I believe...that the kinds of problems you are engaged with fundamentally change with every order of magnitude of the size of program you write...:
- 0→1 line. "What the heck is this?!" What is a programming language; if applicable, how does it differ from other related things you may be familiar with, like markup languages or Excel formulae; what do "function" and "control flow" mean and why do you care.
- 1→10 lines. "How can I do something useful with a programming language?" And by "something", I mean one atomic task, but one that runs from beginning to end with correct syntax and employs those fundamental conceptual building blocks.
- 10→100 lines. "How do I break a task down into subtasks?" Modularity, reuse, DRYness, planning.
...The 3am realization is that many, many "introduction" to programming materials start at the 1→10 transition. But learners start at the 0→1 transition—and a 10-line program has the approachability of Everest at that point.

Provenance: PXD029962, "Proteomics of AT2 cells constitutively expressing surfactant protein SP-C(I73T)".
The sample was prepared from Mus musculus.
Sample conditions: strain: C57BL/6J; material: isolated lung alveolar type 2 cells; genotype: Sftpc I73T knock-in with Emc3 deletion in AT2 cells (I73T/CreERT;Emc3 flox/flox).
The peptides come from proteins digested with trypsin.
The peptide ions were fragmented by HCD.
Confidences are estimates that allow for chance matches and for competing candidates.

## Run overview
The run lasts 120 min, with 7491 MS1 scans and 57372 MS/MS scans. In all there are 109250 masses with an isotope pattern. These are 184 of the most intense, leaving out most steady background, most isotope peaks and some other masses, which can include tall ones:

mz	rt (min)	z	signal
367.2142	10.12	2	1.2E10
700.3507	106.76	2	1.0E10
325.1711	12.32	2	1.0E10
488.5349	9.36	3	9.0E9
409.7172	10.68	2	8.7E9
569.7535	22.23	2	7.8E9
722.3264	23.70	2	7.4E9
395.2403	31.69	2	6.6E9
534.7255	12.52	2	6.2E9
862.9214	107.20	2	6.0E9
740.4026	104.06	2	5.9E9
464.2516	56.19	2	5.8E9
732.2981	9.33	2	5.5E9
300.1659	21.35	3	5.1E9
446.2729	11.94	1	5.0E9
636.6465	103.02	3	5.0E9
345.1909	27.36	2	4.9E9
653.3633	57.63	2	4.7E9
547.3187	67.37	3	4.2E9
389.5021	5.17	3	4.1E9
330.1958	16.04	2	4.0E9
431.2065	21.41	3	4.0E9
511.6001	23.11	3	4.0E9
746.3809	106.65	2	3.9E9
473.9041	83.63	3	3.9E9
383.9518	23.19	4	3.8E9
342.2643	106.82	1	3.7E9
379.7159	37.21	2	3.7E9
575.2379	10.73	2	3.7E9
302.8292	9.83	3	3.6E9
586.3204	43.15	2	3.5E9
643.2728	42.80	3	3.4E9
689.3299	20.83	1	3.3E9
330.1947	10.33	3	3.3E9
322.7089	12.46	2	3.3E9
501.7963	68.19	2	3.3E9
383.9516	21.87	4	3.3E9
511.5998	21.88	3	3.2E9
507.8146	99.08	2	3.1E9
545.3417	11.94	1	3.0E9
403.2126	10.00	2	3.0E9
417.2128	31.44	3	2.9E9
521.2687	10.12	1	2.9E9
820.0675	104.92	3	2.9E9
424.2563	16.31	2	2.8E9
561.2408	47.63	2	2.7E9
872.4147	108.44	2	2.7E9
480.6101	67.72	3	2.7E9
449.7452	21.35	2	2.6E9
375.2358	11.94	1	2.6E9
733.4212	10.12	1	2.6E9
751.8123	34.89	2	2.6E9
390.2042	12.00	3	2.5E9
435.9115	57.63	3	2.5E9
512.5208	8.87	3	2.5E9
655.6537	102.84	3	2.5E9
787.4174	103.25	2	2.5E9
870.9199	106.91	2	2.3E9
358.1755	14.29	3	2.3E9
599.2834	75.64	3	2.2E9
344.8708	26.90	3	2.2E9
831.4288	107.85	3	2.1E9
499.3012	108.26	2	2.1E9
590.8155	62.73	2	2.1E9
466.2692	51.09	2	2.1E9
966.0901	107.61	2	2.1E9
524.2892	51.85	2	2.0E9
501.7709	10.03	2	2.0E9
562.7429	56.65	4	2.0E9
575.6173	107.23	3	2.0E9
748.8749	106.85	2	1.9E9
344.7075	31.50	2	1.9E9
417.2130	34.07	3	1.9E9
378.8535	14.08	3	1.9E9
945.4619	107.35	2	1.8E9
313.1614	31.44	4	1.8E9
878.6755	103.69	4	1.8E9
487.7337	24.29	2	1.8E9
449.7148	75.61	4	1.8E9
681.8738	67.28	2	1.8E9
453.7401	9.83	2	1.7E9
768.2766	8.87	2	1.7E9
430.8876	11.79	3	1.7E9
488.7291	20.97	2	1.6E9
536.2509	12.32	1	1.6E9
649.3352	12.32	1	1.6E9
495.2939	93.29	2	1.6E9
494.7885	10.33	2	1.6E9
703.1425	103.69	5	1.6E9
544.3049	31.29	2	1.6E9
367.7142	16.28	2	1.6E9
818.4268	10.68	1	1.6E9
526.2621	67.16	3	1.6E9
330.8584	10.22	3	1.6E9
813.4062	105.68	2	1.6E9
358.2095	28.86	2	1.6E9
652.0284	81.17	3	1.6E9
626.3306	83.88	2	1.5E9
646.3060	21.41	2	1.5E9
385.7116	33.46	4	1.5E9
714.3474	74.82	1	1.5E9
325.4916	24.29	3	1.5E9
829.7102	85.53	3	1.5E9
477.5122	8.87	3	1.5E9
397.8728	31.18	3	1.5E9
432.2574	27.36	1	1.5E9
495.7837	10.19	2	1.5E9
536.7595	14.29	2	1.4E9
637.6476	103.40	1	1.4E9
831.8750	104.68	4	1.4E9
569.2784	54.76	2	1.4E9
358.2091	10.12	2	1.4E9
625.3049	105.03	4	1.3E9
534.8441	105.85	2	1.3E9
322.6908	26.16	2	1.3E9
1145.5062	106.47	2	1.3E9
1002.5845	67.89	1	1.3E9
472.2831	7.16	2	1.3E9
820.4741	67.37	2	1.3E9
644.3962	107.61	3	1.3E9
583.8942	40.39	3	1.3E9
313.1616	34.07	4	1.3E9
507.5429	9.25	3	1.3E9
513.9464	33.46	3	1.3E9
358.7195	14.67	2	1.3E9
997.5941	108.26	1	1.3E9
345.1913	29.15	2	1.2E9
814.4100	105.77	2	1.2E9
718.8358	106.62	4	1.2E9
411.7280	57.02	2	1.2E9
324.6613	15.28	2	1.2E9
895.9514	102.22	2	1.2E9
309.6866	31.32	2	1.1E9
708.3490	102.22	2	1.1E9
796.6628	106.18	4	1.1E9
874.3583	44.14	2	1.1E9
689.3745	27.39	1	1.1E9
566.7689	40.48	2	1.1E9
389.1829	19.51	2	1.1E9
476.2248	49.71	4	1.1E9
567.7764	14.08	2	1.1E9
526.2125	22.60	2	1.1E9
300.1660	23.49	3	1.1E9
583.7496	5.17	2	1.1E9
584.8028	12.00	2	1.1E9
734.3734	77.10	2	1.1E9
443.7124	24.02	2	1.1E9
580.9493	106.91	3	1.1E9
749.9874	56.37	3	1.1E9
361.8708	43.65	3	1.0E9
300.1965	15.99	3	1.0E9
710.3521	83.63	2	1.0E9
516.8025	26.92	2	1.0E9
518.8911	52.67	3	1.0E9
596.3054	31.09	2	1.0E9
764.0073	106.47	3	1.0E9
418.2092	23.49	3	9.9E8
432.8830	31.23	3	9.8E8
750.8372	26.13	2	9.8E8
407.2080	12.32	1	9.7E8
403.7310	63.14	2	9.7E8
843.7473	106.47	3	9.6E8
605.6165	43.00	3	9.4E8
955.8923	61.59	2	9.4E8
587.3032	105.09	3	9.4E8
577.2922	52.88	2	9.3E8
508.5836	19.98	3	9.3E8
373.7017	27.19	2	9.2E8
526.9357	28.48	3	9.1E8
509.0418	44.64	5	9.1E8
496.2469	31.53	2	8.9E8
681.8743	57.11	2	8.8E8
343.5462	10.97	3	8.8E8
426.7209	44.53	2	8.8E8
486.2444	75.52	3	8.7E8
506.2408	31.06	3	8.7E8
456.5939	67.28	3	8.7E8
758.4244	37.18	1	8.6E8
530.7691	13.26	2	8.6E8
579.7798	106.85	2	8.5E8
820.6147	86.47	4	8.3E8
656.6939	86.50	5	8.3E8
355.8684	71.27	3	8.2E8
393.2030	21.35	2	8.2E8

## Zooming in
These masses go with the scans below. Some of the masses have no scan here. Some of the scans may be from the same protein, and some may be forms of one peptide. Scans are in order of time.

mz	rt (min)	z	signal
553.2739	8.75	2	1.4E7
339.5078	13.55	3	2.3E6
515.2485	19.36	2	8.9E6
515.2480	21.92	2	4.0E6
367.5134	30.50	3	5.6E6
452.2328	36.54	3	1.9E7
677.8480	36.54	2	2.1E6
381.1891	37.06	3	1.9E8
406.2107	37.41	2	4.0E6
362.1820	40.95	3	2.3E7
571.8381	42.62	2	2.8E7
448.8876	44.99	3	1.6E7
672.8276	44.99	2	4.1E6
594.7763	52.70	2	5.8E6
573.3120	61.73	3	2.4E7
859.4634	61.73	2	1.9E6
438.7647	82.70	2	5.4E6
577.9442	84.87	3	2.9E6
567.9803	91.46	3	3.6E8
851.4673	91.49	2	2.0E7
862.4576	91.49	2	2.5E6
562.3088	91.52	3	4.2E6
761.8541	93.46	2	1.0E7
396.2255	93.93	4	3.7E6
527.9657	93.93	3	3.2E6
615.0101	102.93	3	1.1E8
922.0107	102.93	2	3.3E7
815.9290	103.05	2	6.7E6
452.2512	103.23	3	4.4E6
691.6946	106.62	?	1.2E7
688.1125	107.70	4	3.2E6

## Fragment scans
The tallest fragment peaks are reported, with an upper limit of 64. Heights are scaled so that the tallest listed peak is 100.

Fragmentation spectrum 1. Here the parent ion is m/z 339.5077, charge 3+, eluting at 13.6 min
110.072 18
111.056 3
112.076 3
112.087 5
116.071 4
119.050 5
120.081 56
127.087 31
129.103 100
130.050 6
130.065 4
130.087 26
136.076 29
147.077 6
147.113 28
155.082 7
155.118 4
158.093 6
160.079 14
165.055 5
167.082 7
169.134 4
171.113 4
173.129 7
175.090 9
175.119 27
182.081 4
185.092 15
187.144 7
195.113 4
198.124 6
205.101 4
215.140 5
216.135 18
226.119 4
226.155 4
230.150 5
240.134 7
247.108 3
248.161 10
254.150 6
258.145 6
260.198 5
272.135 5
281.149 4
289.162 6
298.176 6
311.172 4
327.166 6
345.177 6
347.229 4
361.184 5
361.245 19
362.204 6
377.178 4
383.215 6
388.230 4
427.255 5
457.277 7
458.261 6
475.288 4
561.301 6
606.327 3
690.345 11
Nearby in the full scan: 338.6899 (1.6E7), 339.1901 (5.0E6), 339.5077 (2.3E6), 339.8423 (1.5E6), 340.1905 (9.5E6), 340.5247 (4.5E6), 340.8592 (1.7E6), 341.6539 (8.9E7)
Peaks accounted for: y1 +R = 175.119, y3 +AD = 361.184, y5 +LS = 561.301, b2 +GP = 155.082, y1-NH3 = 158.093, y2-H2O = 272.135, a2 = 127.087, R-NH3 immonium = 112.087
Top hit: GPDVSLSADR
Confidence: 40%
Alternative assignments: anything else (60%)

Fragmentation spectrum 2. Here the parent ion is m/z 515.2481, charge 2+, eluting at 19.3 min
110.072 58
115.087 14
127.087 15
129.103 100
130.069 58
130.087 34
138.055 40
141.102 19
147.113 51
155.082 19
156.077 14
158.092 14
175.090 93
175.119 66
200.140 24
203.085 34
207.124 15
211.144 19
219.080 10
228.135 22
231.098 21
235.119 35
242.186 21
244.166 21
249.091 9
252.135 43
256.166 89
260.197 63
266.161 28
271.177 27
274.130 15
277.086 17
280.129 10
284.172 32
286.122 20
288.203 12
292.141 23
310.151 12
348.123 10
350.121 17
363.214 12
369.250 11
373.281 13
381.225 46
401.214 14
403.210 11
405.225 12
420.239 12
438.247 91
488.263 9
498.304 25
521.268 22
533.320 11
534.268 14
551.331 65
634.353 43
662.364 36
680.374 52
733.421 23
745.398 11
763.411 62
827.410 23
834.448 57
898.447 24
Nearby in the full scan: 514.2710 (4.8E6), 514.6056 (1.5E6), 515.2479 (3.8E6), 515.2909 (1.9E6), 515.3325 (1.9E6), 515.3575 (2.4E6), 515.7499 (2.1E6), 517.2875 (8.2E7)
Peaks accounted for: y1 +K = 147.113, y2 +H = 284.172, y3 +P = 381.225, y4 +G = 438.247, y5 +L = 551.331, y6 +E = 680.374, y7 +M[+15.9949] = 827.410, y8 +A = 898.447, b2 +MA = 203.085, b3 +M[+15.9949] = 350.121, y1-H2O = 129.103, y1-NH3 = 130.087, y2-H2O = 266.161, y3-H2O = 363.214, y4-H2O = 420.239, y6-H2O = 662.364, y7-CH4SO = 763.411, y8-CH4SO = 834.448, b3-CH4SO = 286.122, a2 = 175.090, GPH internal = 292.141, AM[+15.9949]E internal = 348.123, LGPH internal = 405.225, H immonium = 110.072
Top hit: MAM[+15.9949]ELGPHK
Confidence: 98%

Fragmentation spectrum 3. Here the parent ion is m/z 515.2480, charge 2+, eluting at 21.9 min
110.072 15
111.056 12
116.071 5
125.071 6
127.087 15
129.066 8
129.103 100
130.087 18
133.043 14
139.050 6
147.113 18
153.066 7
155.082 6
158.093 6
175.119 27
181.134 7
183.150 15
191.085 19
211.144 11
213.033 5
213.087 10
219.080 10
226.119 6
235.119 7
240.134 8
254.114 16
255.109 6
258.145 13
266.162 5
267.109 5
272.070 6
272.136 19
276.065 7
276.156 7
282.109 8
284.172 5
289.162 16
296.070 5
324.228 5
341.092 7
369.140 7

I'm going to be quoting this in future instructor training sessions. The question is, how do we act on it? In particular, how can we translate the model we've developed for Software Carpentry—volunteer instructors, two-day workshops, and authentic tasks—into something that will help librarians get from 0 to 1 to 10?
This post originally appeared in the Software Carpentry blog.